When we consider appellants' motions for judgment n.o.v., we are required to consider the evidence, together with all reasonable inferences therefrom, in the light most favorable to the verdict winner. Miller v. Checker Yellow Cab Co. of Bethlehem, 465 Pa. 82, 348 A.2d 128 (1975). Applying this standard, appellee's evidence was clearly adequate to support the findings of the trial judge. The *577 evidence showed a defect which had existed and of which the property owners had knowledge. They also knew or should have known that the defect allowed an artificial accumulation of water which froze in cold weather. From this evidence the trier of the facts could find negligence.

The City of Philadelphia contends, however, that appellee was guilty of contributory negligence. Appellee did testify that she had seen patches of ice along Ardleigh Street when she had gone shopping. On her return, however, the sidewalk was covered with snow. Her knowledge that some icy spots existed along the street did not require that she walk on the sidewalk at her peril. She was not required to remember and recall the precise location of icy spots after their visibility had been destroyed by a blanket of snow. Appellee's decision to proceed along the sidewalk rather than step into the roadway was not so unreasonable as to make her contributorily negligent as a matter of law. See: Strother v. Binkele, supra. Appellee's knowledge of possible hazards and her choice of paths were issues for resolution by the trier of facts. Contributory negligence can be determined as a matter of law only where it "is so clearly revealed that there is no room for reasonable disagreement as to its existence". Lavely v. Wolota, 253 Pa.Super. 196, 202, 384 A.2d 1298, 1302 (1978).

The final question raised on appeal is whether the trial court correctly found appellants to be jointly liable. The Durhams contend that they should have been exonerated because they had repaired their sidewalk area in accordance with requirements determined by the City of Philadelphia. This argument, however, ignores the fact that from the time of the initial repair until the time of appellee's fall, the condition of the walk did not remain static. The condition continually became more pronounced, and the Durhams were chargeable with knowledge of the changing conditions. Moreover, it was not error to exclude evidence of repair specifications required by the City of Philadelphia eight years prior to the fall involved in the instant action.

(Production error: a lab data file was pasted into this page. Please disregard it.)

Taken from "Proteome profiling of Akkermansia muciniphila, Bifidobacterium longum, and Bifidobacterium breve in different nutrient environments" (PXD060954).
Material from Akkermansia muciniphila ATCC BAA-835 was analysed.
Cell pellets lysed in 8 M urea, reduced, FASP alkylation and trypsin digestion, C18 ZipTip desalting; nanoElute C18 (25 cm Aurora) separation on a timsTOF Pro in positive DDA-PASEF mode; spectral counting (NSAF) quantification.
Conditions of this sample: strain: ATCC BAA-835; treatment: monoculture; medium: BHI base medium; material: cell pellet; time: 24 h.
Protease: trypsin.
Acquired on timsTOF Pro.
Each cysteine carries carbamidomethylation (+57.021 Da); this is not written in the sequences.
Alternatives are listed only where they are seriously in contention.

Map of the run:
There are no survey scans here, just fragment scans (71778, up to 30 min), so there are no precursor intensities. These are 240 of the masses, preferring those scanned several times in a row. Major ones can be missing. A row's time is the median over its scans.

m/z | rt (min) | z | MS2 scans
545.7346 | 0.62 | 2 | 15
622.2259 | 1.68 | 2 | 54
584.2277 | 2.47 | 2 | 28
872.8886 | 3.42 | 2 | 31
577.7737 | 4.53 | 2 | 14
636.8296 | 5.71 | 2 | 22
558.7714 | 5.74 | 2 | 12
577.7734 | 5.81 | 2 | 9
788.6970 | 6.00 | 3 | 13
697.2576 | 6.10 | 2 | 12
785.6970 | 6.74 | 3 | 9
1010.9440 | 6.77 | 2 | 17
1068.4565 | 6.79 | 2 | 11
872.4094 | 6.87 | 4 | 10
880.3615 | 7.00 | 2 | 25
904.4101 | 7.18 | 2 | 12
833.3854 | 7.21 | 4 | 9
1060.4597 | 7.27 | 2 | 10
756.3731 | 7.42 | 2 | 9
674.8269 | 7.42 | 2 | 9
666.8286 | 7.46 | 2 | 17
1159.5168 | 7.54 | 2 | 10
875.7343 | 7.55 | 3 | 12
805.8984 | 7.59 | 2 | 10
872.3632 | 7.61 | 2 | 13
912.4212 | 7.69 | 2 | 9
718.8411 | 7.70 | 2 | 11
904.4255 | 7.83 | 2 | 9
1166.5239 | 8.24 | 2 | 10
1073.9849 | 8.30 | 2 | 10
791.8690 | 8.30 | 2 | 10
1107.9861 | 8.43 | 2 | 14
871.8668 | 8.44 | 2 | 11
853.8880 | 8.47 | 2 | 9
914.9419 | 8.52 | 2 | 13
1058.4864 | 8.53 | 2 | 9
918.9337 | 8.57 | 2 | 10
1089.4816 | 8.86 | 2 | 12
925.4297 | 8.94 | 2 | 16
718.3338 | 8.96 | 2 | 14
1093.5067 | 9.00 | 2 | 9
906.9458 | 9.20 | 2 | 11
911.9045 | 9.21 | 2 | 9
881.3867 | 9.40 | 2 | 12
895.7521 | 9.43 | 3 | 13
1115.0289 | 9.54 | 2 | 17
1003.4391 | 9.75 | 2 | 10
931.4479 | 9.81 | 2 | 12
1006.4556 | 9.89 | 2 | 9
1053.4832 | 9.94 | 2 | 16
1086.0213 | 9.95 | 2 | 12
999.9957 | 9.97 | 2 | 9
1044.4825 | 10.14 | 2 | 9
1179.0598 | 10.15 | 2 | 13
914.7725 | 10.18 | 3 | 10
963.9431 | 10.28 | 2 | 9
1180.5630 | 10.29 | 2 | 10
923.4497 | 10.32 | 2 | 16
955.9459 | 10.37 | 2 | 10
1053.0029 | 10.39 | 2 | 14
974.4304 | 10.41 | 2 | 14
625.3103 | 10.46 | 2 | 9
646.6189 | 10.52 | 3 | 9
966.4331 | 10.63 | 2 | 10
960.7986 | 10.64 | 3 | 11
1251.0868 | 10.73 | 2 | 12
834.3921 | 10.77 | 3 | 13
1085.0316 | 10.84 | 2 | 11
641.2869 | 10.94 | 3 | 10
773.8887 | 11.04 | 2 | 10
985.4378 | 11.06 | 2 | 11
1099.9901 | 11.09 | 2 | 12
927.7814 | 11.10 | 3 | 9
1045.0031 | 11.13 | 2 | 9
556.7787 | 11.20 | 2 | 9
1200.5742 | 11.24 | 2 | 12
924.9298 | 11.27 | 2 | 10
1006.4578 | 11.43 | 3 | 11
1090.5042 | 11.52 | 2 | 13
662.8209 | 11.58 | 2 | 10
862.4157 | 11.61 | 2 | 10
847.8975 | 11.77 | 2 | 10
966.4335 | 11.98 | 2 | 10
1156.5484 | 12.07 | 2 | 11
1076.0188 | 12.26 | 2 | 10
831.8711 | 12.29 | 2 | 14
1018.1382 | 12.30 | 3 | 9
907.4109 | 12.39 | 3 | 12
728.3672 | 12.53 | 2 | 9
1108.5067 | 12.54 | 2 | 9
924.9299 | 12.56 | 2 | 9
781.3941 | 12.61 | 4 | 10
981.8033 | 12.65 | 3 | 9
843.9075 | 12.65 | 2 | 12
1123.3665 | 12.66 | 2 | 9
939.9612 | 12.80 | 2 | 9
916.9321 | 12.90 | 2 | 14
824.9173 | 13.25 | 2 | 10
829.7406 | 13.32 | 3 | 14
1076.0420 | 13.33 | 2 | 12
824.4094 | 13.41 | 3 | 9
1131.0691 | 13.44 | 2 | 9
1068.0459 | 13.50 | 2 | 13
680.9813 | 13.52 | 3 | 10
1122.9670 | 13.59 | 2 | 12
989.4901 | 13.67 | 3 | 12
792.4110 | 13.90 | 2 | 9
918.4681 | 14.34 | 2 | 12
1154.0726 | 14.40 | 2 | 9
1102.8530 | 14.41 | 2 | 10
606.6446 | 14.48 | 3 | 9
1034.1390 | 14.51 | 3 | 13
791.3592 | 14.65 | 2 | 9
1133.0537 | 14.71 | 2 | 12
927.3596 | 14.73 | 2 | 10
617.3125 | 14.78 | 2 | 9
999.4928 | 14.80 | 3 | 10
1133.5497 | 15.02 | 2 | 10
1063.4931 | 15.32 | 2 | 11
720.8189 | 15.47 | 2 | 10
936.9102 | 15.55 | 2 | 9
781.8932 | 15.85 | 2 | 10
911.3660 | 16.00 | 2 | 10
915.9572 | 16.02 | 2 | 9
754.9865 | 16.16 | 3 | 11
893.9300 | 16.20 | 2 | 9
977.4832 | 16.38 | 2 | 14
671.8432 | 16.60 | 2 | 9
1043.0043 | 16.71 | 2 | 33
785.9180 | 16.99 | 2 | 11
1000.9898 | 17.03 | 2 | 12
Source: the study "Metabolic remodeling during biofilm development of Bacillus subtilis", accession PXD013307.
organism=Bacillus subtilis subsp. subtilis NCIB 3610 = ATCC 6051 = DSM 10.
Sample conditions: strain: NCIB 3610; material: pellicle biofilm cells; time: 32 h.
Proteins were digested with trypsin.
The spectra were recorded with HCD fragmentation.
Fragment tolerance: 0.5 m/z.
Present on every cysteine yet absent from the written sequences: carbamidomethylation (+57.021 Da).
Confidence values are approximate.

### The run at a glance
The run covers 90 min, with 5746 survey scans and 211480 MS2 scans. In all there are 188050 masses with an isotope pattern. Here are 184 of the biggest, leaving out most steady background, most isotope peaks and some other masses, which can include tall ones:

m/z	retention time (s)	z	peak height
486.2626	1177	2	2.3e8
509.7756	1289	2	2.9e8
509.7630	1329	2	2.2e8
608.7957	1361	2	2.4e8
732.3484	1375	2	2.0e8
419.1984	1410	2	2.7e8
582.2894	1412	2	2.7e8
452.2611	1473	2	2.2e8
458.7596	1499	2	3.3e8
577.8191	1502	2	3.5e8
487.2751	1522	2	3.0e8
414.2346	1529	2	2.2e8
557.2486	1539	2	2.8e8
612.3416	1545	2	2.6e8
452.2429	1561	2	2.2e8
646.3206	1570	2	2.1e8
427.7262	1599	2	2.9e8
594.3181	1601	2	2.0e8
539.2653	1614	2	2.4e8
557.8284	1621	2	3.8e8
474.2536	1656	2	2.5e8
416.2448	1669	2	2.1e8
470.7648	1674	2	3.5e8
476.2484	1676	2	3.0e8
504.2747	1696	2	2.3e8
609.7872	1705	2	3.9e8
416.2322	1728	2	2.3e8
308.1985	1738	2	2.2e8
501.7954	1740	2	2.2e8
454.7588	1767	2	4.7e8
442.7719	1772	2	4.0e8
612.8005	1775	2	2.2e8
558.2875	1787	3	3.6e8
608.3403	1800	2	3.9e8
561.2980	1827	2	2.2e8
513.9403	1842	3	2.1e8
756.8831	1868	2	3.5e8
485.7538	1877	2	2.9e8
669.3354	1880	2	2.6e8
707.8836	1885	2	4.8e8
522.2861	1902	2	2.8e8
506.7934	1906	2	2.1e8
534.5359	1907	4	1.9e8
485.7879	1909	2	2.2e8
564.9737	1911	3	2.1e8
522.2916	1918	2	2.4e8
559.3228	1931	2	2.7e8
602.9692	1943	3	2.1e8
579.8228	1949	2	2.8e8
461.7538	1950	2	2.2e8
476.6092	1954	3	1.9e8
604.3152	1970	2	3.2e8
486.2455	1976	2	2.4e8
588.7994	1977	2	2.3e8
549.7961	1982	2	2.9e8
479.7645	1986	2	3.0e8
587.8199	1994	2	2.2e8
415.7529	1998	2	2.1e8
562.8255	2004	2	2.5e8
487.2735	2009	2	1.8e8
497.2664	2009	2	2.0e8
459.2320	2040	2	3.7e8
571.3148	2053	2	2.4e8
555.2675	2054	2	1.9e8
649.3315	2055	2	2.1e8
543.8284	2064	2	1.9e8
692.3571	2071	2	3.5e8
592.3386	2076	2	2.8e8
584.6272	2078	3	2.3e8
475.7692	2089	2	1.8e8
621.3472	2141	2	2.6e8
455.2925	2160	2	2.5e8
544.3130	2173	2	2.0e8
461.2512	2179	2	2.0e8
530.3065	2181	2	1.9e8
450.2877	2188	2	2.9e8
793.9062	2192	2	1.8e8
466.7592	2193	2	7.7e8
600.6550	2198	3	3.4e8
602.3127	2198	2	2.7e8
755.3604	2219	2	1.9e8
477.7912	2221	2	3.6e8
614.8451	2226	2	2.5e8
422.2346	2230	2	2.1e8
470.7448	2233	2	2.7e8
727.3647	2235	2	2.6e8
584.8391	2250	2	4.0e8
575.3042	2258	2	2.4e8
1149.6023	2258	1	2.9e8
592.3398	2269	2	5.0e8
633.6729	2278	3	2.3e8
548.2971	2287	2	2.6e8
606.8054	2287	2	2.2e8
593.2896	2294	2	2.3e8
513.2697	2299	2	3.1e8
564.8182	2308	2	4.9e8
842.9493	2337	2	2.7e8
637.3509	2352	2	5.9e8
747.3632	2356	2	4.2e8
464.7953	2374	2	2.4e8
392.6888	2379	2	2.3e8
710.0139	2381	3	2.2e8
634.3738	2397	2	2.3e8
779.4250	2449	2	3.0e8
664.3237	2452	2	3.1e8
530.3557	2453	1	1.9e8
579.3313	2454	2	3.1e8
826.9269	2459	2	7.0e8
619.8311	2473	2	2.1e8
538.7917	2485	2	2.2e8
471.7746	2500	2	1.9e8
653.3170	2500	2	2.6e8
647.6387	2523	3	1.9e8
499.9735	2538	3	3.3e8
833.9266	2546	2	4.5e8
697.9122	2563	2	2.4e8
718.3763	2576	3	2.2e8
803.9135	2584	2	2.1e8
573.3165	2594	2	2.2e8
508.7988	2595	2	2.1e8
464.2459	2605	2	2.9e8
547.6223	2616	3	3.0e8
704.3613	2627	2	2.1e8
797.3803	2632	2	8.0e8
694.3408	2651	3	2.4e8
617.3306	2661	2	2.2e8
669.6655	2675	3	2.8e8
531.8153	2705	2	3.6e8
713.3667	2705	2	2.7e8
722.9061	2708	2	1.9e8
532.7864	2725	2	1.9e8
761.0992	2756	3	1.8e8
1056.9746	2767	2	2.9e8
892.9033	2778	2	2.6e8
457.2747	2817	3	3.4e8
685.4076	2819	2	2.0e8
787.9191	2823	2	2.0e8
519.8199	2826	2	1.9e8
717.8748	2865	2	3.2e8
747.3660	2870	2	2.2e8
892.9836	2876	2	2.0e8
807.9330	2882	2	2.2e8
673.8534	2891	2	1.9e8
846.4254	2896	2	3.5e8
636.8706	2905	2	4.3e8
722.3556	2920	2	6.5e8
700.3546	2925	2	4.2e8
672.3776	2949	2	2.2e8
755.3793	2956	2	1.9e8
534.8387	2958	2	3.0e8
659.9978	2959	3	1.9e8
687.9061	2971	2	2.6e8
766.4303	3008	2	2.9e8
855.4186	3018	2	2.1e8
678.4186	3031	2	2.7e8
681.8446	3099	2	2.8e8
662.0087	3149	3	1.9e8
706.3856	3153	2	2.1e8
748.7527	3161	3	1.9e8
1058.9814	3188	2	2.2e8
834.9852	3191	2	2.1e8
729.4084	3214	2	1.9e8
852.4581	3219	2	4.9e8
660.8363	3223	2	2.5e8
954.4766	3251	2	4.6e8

*578 The City argues that it is only secondarily liable, and that primary liability rests upon the property owners. With this we agree. The law has been clearly stated in Flynn v. Chester, 429 Pa. 170, 173, 239 A.2d 322, 323-4 (1968), where the Court said: "The general rule is that the liability, if any, of a municipality for an injury due to a defective or dangerous sidewalk is only a secondary one; the primary obligation rests with the abutting property owners." The abutting property owner is also primarily liable for the removal of ice and snow from the sidewalks. Rinaldi v. Levine, supra. Thus, when a plaintiff is awarded damages against a municipality because of a defective condition of a sidewalk, the municipality is entitled to a verdict over against the abutting property owner "upon whom the ultimate burden rests". Brady v. City of Philadelphia, 156 Pa.Super. 607, 41 A.2d 355 (1945). The lower court was in error when it found appellants jointly liable. Although the evidence supported a finding that the City and the property owners were negligent, the City was entitled to a verdict over against the property owners, Choice and Marjorie Durham.

Affirmed in part, reversed in part, and remanded for the entry of judgments in accordance with the foregoing opinion.


[1] The City of Philadelphia has argued that they were not apprised prior to trial that appellee would proceed on the underlying defect theory and that, therefore, we should not consider it. Our review of the pleadings indicates that this theory was discernible from the facts pleaded. Appellee was not required to identify in her complaint the legal theories on which she was proceeding. Assuming that adequate facts had been pleaded, the obligation to discover applicable legal principles and theories was on the court. DelConte v. Stefonick, 268 Pa.Super. 572, 408 A.2d 1151 (1979). The trial court ably ascertained the correct theory on which appellee's cause of action was based.